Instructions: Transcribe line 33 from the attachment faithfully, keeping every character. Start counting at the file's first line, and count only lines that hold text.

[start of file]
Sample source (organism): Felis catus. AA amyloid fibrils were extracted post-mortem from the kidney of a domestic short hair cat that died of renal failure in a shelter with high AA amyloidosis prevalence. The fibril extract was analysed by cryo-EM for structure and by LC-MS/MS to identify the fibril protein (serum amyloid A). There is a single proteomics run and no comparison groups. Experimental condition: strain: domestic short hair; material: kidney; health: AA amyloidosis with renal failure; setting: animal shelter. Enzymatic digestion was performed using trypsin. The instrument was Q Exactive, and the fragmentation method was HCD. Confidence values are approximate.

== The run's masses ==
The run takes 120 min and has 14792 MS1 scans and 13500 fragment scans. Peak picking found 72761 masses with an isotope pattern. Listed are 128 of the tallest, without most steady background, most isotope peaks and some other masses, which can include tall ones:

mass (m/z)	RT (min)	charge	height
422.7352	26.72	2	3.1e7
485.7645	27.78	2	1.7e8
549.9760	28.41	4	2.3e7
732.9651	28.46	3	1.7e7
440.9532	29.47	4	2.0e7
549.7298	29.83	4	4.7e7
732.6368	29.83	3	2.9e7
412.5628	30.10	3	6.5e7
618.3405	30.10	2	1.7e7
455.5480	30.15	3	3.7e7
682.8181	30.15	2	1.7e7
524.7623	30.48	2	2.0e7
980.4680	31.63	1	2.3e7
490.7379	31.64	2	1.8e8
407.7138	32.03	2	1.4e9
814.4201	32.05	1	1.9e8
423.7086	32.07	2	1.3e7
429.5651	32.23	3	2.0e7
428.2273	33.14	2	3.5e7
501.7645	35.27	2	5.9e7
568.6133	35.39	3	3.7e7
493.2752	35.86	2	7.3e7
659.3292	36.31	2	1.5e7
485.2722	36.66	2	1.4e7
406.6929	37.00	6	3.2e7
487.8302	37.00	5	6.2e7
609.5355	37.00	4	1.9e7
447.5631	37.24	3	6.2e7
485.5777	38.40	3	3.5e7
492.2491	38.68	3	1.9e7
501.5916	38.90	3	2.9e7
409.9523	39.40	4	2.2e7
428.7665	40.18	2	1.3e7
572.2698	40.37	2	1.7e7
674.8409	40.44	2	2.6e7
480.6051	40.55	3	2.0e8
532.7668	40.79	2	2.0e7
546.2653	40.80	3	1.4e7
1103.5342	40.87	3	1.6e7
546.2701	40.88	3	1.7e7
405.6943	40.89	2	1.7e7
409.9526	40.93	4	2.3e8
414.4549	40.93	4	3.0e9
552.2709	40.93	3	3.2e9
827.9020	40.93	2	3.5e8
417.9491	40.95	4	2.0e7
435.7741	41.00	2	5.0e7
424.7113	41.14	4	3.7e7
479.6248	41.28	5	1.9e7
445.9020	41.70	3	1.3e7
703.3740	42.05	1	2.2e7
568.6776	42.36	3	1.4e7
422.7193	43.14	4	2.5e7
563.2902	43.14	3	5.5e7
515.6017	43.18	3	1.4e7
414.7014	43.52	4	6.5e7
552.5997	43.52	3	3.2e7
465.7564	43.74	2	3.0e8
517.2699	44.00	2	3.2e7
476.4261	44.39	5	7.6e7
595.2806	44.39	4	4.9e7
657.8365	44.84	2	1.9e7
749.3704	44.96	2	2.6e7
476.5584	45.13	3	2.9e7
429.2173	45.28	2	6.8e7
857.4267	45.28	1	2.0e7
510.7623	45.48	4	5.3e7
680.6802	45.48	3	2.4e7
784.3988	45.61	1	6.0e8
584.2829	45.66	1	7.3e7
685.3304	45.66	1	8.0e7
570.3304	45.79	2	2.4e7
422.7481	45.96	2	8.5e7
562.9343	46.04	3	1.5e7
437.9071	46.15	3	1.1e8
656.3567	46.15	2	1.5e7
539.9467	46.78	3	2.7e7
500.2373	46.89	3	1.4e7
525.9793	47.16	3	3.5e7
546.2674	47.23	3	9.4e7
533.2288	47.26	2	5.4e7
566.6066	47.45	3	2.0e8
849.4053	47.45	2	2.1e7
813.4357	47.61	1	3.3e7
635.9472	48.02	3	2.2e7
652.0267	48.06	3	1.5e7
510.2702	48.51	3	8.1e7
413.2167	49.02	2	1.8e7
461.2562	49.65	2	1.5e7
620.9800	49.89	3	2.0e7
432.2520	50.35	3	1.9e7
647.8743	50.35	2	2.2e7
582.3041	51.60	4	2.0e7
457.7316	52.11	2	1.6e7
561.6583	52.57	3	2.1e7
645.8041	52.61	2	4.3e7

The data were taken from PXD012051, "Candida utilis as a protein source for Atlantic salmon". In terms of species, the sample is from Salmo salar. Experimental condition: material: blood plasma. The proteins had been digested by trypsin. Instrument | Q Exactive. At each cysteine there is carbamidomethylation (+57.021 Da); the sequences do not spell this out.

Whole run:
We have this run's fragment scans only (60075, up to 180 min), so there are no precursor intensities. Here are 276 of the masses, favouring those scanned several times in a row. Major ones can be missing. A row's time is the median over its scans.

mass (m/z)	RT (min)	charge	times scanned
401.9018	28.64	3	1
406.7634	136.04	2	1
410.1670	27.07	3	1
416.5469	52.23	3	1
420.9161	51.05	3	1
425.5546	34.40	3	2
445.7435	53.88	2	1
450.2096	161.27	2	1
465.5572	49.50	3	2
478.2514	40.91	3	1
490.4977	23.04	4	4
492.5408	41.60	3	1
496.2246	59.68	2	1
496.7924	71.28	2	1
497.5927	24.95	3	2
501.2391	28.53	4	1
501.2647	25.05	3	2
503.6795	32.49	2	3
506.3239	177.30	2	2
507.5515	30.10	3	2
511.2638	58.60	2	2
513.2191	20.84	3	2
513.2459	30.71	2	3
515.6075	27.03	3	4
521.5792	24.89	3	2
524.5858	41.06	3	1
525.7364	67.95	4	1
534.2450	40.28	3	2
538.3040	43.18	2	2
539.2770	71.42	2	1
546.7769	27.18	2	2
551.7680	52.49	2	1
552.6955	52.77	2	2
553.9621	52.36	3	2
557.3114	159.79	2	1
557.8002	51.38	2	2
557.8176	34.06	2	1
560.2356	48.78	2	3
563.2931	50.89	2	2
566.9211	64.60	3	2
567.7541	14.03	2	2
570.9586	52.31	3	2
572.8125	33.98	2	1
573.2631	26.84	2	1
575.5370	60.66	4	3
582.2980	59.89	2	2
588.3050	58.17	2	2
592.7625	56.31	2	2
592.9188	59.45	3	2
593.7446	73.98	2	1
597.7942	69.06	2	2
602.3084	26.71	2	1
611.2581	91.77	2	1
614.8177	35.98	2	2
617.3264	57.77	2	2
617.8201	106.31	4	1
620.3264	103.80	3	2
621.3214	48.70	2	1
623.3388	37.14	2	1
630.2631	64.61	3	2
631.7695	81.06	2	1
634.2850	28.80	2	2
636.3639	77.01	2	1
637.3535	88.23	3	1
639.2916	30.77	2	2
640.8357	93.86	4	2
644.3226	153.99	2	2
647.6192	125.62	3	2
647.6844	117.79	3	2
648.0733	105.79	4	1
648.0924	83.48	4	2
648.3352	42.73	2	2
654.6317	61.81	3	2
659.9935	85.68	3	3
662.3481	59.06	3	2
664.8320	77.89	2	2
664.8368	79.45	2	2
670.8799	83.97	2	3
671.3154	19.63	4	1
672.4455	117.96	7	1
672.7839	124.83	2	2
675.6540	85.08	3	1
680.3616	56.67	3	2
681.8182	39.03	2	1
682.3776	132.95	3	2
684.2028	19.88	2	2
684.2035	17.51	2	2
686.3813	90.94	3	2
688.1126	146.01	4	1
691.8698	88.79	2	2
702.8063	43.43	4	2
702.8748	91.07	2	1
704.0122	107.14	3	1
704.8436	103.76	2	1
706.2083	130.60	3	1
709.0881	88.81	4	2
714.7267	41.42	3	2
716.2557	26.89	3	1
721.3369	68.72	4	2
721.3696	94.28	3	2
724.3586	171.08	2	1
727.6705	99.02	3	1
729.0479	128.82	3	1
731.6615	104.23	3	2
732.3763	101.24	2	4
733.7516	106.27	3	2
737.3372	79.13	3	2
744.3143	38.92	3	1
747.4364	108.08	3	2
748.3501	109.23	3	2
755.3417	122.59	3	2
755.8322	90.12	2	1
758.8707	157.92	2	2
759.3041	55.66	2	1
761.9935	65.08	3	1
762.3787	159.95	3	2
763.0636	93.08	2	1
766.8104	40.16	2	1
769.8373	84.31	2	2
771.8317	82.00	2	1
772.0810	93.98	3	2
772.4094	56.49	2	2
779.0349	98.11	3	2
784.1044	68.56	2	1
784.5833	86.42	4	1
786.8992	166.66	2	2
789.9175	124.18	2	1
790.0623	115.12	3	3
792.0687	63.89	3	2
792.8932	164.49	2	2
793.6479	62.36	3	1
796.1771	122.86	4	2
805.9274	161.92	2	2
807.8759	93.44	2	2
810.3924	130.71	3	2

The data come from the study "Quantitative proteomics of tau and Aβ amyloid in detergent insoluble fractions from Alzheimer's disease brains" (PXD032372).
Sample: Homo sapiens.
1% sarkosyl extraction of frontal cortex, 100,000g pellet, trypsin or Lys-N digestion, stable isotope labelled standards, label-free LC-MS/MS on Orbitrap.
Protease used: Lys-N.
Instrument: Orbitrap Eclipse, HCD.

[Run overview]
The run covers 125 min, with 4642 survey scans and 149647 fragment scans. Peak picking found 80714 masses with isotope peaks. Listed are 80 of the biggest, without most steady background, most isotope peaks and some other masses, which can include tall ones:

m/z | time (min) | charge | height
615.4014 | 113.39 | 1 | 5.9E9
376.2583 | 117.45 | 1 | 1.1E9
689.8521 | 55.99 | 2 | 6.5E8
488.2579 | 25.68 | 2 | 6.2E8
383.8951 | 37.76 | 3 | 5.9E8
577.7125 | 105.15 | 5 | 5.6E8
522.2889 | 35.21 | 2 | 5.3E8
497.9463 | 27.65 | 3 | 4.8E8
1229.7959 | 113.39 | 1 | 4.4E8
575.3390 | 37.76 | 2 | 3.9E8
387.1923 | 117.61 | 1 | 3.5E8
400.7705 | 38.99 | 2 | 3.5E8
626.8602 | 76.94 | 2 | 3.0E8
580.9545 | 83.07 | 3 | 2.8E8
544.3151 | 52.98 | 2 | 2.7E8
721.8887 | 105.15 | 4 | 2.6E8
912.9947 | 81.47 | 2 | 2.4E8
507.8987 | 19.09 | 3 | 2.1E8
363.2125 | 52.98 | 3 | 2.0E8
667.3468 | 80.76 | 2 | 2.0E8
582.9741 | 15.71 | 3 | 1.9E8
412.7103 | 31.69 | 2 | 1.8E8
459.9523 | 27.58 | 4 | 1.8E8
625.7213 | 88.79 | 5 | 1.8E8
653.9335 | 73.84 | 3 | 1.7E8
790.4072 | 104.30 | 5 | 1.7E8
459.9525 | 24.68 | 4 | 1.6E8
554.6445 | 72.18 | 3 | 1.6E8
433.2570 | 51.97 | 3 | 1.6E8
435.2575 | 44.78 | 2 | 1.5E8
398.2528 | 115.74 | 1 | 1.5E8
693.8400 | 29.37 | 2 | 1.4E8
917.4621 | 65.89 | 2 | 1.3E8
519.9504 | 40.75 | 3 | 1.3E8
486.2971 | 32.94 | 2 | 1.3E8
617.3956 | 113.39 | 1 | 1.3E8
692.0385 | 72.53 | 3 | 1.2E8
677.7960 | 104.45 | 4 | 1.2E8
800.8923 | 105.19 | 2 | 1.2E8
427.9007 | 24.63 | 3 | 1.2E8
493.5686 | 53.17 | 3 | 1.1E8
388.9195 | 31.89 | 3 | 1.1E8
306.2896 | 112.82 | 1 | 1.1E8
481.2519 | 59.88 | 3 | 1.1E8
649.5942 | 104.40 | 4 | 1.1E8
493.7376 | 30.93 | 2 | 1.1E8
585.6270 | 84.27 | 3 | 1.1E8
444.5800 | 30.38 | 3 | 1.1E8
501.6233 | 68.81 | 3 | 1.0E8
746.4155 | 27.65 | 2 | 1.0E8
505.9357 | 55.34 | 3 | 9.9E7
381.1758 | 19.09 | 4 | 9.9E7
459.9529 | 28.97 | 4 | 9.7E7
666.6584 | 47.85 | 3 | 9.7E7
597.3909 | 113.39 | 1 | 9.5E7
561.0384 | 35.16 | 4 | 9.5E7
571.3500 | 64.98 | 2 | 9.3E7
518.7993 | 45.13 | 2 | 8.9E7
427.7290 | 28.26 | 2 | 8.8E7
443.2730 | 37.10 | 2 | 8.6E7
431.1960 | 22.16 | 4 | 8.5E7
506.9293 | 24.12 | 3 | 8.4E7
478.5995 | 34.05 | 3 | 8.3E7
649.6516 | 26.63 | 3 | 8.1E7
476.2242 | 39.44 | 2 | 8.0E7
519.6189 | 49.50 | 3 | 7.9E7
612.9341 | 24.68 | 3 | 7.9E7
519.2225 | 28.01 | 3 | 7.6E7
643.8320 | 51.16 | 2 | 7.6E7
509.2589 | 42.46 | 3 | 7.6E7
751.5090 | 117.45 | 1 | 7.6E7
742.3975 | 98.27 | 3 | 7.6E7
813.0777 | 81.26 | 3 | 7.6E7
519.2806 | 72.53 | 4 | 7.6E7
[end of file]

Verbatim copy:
485.5777	38.40	3	3.5e7